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Uncovering America's methamphetamine history; PA Early Intervention programs vital for child development; measuring long-term impact of the O.J. Simpson trial on media literacy.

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President Biden's name could be left off the ballot in Alabama and Ohio, the Justice Dept. mandates background checks for gun show purchases, and Iowa Gov. Kim Reynolds moves to allow state police to arrest undocumented migrants.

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Housing advocates fear rural low-income folks who live in aging USDA housing could be forced out, small towns are eligible for grants to enhance civic participation, and North Carolina's small and Black-owned farms are helped by new wind and solar revenues.

Richmond city workers hit snag with union negotiations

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Monday, November 13, 2023   

City employees in Richmond are frustrated by the city's unwillingness to negotiate a union contract.

Earlier this year, the workers voted to unionize, seeking a fair wage, affordable health care and paid leave benefits. Workers feel the city is not taking their effort seriously, and they are on a deadline. If a contract is not approved by Dec. 1, it would be ineligible for funding in the 2025 budget.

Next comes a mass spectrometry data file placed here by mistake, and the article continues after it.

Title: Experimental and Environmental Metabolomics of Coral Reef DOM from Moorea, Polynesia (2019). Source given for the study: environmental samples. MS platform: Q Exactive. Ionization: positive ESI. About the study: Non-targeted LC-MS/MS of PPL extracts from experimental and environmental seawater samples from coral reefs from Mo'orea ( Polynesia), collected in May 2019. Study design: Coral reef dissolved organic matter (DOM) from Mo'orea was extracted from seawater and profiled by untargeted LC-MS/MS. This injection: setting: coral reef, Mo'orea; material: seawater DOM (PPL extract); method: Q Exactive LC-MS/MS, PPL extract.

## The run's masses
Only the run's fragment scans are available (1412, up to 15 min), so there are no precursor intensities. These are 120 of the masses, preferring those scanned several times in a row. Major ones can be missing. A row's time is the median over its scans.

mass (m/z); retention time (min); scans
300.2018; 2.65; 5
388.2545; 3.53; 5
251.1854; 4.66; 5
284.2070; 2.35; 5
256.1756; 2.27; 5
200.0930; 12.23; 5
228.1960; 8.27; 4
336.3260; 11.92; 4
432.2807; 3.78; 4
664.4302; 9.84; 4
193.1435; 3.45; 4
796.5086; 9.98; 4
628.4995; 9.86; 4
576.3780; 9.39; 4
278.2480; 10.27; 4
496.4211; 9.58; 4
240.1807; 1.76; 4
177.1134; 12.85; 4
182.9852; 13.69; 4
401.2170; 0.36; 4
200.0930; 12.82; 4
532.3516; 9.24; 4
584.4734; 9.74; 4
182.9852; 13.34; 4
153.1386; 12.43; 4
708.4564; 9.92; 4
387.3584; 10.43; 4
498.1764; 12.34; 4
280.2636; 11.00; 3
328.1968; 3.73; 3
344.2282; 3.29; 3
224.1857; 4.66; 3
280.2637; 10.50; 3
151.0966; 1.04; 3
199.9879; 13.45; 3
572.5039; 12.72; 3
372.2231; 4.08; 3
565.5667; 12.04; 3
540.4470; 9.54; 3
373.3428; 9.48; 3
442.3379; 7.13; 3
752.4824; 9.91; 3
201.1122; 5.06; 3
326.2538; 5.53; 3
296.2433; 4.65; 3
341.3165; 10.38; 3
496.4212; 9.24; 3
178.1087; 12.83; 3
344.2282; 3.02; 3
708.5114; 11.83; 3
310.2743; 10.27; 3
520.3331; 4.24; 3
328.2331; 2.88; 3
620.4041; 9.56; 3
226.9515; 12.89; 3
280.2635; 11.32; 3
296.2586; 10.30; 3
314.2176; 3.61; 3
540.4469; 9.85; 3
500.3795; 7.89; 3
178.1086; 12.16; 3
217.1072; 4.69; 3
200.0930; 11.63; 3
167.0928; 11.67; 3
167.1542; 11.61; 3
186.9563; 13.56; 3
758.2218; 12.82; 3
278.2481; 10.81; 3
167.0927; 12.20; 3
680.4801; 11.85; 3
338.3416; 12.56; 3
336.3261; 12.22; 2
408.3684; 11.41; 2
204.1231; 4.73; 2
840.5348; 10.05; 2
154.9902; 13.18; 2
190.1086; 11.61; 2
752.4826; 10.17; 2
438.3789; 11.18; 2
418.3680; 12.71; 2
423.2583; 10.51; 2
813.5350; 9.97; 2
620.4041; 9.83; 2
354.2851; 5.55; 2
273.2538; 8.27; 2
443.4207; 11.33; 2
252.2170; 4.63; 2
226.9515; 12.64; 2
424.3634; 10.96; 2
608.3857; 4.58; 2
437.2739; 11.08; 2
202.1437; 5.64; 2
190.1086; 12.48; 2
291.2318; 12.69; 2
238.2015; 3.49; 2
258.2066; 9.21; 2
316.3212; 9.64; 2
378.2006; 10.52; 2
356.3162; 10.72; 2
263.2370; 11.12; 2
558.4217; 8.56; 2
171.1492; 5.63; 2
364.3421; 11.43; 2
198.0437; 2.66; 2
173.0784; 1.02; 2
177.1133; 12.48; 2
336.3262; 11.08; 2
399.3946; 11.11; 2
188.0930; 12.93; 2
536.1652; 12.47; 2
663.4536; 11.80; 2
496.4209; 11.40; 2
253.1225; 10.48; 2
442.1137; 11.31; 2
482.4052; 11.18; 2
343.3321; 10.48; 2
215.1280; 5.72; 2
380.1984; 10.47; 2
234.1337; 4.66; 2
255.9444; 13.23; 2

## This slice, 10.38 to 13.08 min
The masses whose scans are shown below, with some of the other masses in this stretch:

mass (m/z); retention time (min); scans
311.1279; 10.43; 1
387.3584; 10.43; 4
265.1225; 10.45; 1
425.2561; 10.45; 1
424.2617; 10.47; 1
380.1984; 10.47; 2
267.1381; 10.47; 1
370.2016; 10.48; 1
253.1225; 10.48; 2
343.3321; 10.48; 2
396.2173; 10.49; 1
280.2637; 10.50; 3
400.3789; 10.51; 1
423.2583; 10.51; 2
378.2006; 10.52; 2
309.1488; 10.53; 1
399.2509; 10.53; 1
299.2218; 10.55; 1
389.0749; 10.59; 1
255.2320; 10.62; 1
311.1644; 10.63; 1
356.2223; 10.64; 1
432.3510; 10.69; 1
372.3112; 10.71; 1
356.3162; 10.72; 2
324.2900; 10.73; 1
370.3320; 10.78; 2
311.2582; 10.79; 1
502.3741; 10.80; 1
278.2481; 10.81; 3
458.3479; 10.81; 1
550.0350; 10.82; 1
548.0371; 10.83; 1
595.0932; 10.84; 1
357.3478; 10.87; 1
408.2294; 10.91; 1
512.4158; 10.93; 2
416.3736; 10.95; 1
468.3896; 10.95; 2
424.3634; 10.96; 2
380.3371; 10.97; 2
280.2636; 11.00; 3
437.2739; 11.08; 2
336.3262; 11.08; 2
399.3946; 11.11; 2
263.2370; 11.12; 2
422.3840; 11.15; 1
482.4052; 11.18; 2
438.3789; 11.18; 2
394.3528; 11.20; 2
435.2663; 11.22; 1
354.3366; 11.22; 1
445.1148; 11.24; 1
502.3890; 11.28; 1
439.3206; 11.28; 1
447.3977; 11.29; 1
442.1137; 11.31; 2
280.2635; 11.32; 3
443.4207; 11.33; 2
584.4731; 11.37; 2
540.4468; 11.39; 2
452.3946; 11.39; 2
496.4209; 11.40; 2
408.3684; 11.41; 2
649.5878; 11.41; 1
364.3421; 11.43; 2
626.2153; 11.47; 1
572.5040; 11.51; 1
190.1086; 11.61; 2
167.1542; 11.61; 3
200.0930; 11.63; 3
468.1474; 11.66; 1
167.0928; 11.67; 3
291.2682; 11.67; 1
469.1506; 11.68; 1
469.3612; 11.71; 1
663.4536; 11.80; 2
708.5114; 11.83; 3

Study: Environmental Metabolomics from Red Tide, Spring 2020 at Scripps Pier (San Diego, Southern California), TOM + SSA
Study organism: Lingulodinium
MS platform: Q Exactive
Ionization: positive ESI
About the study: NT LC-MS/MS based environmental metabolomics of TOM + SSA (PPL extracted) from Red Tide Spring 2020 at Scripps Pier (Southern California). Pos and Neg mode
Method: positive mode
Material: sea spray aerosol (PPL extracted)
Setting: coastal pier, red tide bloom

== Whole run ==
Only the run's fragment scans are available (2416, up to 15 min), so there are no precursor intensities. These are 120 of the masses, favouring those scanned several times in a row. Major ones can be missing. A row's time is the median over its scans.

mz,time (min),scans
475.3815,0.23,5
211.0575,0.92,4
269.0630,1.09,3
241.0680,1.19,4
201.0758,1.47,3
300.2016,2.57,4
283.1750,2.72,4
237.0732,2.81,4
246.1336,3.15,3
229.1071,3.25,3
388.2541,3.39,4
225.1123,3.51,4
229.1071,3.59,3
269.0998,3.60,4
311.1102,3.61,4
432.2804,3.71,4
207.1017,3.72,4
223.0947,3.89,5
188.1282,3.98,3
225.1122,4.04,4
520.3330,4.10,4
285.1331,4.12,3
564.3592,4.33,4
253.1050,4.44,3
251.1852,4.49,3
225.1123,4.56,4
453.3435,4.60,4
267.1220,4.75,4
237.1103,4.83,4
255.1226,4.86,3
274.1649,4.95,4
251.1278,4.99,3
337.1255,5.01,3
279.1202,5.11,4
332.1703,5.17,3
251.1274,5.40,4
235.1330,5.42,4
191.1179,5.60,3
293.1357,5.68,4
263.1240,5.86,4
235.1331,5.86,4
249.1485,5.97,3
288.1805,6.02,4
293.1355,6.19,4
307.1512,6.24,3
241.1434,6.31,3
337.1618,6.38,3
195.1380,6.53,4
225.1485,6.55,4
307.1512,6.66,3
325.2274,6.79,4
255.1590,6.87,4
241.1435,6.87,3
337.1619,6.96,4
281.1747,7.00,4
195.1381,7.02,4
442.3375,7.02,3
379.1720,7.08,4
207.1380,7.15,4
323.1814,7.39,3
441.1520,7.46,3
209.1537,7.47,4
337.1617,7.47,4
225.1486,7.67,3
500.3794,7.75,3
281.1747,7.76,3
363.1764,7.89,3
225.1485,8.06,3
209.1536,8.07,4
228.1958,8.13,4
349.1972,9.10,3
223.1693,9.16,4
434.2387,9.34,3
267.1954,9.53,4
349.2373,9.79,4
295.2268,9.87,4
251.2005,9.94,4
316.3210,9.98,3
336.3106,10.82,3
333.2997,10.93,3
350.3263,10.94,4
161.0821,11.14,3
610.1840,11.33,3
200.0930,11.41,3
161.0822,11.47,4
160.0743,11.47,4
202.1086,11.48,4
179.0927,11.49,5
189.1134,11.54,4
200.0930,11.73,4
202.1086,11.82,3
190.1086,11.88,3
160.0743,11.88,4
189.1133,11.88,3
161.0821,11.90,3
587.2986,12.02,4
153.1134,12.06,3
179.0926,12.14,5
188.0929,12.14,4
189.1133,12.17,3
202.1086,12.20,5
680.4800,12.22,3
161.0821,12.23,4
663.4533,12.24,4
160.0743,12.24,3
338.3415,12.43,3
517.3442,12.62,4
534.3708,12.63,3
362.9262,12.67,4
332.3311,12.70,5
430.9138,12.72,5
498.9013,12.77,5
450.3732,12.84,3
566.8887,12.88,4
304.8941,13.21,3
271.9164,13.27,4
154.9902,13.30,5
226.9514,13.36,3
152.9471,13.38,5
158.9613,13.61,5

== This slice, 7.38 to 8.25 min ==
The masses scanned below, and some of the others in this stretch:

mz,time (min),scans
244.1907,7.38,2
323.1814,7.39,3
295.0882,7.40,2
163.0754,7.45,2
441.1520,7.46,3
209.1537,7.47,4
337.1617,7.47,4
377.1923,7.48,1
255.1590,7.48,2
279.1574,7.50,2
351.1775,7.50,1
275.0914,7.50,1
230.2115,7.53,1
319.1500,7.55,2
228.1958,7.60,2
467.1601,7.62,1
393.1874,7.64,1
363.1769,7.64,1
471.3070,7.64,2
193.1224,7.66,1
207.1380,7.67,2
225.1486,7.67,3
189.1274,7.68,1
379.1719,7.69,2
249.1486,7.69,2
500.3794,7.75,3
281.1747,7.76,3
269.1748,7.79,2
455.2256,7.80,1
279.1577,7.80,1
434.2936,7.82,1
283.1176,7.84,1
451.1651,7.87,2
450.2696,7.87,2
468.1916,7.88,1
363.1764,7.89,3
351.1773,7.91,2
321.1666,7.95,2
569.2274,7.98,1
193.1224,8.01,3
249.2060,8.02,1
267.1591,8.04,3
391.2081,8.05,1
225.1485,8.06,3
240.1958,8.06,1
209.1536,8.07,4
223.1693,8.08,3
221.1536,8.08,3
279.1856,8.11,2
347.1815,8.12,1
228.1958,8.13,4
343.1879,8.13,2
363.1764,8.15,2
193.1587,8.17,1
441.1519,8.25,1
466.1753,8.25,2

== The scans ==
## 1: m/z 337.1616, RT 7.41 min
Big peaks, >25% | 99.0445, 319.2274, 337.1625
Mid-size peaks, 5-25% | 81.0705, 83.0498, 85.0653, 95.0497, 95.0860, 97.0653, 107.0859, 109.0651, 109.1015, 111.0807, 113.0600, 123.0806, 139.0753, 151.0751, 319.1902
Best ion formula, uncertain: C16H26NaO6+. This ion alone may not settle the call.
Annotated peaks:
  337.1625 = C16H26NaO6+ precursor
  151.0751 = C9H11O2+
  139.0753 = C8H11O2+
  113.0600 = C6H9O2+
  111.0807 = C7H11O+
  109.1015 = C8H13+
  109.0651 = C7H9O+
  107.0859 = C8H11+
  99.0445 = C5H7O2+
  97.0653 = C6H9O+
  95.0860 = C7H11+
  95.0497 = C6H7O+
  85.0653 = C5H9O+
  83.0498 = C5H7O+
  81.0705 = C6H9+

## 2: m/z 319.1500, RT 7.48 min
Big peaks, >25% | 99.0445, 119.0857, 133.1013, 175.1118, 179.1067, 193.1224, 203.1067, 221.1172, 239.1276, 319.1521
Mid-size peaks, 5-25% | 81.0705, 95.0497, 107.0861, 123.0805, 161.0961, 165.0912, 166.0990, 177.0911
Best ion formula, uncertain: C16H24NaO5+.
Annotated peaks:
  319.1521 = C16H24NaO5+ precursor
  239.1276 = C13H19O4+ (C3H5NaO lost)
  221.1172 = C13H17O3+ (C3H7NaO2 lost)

LaNoral Thomas, president of Service Employees International Union Virginia Local 512, described how unionizing will affect Richmond employees.

"When our members are able to negotiate a contract that provides for preventives for health and safety, for mental health awareness, and protections, they're able to stay in these jobs long term," Thomas explained. "Which creates relationships between city employees and the city."

A Commonwealth Institute report showed the city had an 11% turnover rate between 2016 and 2020. Overall, it costs the city more than $6.7 million per year.

Thomas and the city's bargaining team sent a letter to Mayor Levar Stoney and the City Council, expressing their dismay about the inability to come together for negotiations.

The Commonwealth Institute's report also found one in 12 of the city's full-time employees cannot afford to support themselves on their salary.

Catherine Bruce, senior library technician for the Richmond Public Library, said unionizing can help get better equipment for librarians to do their jobs.

"We have not had a computer upgrade in several years," Bruce noted. "We constantly have to apologize for computers that freeze up, and we do what we can to juggle and help get people what they need."

She added people working in juvenile justice often have unmanageably high caseloads with quotas they cannot meet. The hope, she emphasized, is to hire more people to lighten the load and develop more reasonable quotas.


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